This introductory humanities course allows students to practice essential writing, communication, and critical thinking skills necessary to engage in civic and professional interactions as mature, informed adults. Whether through studying literature, visual and performing arts, or philosophy, all humanities courses stress the need to form reasoned, analytical, and articulate responses to cultural and creative works. Studying a wide variety of creative works allows students to more effectively enter the global community with a broad and enlightened perspective.
Survey of United States Constitution and Government
This course is an introduction to the U.S. Constitution and the U.S. government. Topics include (1) structure and relevance of the U.S. Constitution, (2) structure and function of governmental branches, and (3) political participation and policy making.
General Science Content
Integrated Physical Sciences
This course provides students with an overview of the basic principles and unifying ideas of the physical sciences: physics, chemistry, and Earth sciences. Course materials focus on scientific reasoning and practical and everyday applications of physical science concepts to help students integrate conceptual knowledge with practical skills.
Natural Science Lab
This course gives you an introduction to using the scientific method and engaging in scientific research to reach conclusions about the natural world. You will design and carry out an experiment to investigate a hypothesis by gathering quantitative data.
General Chemistry I
Chemistry is the study of matter. Everything you see and many of the things you don’t see are made up of atoms. By understanding these atoms and their interactions, chemists have been able to cure disease, travel to the moon, and feed a growing world. By understanding chemistry, you will find your own world expanded. You will find boiling water interesting and the back of the shampoo bottle fascinating. The National Science Teachers Association (NSTA) has published principles and standards that address important chemistry topics that should be covered through the K-12 curriculum. Many states have followed the NSTA’s lead and are increasingly requiring that these concepts be taught to the students throughout the course of their science education. A firm grasp of the concepts covered in this course will allow you to confidently teach this material when you enter the classroom.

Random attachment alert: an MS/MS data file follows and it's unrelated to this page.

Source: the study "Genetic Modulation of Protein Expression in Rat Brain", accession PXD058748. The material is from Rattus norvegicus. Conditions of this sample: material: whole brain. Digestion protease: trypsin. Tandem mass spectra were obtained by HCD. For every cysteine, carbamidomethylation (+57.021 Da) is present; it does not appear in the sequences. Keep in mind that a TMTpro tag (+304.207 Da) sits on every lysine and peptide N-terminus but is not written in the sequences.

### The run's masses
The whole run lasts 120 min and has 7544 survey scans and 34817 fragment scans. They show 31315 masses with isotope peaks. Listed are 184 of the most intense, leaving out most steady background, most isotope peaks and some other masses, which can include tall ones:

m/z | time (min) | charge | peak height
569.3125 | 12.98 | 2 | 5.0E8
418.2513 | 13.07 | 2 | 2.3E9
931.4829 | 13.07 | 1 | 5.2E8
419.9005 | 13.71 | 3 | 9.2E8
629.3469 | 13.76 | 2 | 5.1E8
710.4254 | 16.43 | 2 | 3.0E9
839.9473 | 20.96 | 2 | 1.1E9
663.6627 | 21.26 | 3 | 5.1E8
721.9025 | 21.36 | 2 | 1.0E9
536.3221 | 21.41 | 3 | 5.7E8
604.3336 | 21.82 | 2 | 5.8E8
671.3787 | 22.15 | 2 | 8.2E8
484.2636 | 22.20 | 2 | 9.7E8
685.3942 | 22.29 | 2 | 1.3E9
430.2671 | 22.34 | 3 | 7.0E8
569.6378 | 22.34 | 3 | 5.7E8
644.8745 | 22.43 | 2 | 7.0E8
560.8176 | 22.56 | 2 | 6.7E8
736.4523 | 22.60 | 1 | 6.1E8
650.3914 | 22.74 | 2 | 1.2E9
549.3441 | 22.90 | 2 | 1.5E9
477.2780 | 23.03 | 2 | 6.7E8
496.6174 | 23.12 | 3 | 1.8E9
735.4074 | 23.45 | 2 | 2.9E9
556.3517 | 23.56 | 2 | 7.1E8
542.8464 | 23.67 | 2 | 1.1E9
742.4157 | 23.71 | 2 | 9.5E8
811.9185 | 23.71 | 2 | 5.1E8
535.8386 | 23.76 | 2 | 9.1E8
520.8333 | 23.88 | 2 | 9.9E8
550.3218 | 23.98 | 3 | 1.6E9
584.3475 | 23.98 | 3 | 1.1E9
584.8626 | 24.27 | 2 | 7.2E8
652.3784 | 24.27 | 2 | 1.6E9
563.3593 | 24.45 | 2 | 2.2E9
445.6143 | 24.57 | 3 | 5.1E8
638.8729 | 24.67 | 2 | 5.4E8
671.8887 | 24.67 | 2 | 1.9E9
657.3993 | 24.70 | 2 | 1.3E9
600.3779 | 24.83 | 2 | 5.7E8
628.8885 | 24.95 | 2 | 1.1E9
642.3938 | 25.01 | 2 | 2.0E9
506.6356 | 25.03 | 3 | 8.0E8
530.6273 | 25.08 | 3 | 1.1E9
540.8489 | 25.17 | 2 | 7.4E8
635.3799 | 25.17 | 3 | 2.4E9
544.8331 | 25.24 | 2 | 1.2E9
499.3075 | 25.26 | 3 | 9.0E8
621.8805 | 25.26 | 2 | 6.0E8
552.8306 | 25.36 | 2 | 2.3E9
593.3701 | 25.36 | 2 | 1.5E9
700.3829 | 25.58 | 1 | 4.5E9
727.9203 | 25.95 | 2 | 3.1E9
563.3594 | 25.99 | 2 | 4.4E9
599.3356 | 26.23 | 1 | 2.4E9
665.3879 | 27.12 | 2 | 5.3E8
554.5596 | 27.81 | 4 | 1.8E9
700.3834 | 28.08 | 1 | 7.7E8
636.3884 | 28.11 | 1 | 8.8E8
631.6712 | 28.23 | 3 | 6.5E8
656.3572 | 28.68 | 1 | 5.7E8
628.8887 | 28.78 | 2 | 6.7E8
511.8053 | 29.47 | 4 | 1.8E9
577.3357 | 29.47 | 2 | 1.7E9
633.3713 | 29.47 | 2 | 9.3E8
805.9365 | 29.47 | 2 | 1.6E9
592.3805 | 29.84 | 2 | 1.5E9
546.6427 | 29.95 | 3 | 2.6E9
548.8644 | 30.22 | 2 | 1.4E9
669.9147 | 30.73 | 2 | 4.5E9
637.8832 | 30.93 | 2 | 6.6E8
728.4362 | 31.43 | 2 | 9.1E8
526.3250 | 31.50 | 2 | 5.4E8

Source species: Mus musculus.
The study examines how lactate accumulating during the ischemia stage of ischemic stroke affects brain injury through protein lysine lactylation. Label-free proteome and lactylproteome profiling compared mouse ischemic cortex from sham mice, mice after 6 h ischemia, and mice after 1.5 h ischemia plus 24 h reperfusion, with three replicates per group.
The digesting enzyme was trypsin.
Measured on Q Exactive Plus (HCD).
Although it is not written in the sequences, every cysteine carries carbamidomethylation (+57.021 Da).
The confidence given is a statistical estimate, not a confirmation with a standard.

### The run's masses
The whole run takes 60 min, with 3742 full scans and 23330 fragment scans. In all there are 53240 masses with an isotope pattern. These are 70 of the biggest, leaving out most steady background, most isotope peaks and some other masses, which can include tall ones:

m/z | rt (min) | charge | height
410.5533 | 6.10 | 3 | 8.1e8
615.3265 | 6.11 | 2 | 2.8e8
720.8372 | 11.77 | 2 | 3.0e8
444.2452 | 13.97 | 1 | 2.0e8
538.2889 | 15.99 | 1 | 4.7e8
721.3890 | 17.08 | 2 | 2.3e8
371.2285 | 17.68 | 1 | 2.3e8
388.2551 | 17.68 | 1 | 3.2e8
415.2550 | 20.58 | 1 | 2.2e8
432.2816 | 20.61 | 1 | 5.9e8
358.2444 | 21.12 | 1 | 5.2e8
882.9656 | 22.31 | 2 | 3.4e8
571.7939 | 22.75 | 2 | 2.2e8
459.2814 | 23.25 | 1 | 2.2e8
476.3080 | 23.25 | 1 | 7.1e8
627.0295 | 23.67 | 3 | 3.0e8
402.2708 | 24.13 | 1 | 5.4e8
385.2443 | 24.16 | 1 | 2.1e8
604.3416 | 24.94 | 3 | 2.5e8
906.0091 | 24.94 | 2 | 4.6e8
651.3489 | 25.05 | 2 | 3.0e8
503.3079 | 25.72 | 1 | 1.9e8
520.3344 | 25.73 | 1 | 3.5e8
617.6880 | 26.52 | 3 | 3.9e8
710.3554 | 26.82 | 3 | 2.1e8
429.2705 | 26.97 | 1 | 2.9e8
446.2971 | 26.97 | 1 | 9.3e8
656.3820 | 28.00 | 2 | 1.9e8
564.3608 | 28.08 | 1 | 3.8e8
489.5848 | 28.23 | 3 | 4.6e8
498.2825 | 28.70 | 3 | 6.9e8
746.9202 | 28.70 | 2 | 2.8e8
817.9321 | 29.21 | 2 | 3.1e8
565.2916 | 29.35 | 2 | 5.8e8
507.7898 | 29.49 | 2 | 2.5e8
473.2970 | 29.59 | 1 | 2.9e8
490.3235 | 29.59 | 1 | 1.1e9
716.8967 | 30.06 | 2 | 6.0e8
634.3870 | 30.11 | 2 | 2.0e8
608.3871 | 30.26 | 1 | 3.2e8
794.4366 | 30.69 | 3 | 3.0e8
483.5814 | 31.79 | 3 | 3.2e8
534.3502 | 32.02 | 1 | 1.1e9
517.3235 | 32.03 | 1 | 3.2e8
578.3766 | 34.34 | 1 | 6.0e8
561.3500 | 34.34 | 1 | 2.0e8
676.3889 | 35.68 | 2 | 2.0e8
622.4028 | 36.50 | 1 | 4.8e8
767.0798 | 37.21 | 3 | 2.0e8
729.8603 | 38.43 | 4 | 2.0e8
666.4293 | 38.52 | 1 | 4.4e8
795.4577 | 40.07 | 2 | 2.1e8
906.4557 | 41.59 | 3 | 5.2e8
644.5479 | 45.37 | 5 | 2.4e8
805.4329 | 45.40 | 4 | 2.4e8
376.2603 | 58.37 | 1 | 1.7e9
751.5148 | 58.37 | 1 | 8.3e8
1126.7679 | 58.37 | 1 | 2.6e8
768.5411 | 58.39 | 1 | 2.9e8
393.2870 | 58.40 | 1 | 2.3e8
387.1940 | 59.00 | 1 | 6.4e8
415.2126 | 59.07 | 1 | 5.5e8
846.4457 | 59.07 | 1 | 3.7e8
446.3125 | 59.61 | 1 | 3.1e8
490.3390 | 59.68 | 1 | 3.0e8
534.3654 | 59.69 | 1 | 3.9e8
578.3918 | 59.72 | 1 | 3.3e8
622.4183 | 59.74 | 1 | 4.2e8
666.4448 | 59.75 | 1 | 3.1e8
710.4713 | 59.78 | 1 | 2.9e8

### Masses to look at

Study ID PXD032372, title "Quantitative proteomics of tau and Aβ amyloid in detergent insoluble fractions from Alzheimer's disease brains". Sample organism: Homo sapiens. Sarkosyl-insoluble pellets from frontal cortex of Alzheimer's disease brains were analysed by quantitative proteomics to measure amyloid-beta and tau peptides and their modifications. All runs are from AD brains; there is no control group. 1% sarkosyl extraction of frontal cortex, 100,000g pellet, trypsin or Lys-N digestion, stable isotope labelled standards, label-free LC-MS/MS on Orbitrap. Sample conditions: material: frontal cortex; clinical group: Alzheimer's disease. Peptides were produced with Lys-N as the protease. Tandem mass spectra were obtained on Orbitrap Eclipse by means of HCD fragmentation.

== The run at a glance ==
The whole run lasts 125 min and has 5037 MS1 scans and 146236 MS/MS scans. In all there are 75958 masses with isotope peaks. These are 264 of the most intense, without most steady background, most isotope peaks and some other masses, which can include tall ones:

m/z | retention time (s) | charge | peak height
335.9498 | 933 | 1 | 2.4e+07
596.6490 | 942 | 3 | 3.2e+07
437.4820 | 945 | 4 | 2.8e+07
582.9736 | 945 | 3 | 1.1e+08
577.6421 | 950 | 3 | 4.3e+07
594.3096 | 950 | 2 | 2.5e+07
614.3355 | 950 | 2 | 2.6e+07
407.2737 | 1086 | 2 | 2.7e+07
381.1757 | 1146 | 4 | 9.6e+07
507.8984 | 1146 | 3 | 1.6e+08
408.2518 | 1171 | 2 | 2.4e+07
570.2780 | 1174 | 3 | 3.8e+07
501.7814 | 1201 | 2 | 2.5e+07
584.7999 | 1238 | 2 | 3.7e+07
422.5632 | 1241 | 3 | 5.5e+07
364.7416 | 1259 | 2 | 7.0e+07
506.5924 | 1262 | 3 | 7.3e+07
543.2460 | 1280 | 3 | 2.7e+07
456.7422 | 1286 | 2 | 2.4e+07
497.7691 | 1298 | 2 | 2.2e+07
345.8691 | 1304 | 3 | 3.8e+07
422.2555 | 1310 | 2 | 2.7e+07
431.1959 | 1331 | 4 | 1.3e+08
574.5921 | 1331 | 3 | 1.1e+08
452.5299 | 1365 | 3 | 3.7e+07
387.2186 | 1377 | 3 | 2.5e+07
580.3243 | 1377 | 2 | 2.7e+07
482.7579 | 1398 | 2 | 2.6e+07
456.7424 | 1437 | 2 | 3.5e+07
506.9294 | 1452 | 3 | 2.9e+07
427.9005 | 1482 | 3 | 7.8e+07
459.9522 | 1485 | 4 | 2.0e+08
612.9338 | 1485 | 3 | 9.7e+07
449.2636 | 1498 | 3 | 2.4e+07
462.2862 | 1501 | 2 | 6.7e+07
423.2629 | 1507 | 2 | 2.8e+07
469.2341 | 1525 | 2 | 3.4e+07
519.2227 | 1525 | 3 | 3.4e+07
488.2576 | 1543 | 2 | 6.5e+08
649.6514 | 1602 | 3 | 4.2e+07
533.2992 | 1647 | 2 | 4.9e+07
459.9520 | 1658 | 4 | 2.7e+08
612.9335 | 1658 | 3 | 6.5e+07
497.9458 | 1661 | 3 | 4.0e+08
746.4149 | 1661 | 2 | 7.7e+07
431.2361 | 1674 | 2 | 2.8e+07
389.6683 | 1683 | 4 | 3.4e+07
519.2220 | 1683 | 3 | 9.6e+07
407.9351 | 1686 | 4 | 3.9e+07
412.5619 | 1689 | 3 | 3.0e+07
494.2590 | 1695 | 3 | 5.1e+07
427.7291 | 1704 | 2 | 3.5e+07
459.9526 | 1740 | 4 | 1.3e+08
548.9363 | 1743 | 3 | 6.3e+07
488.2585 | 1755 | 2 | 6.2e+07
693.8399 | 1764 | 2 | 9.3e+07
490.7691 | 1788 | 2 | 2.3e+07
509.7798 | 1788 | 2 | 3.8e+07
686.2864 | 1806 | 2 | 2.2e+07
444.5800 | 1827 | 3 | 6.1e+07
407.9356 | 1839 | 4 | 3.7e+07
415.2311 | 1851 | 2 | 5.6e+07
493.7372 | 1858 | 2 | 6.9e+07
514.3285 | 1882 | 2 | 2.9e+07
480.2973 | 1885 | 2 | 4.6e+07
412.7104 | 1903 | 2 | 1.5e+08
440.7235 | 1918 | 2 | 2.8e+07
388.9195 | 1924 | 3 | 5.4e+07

General Chemistry Laboratory I
In this course students will attain a solid understanding of fundamental chemistry concepts and a reasonable ability to solve chemical problems. Topics include measurement, elements and compounds, properties of matter and energy, the periodic table and chemical nomenclature, quantities in chemistry, chemical reactions, the modern atomic theory, and the chemical bond. Laboratory work focuses on using effective laboratory techniques to examine the physical and chemical characteristics of matter.
Introduction to Biology
This course is a foundational introduction to the biological sciences. The overarching theories of life from biological research are explored as well as the fundamental concepts and principles of the study of living organisms and their interaction with the environment. Key concepts include how living organisms use and produce energy; how life grows, develops, and reproduces; how life responds to the environment to maintain internal stability; and how life evolves and adapts to the environment.
This course provides a broad overview of the principles of mechanics, thermodynamics, wave motion, modern physics, and electricity and magnetism and invites students to apply them by solving problems, performing labs, and reflecting on concepts and ideas.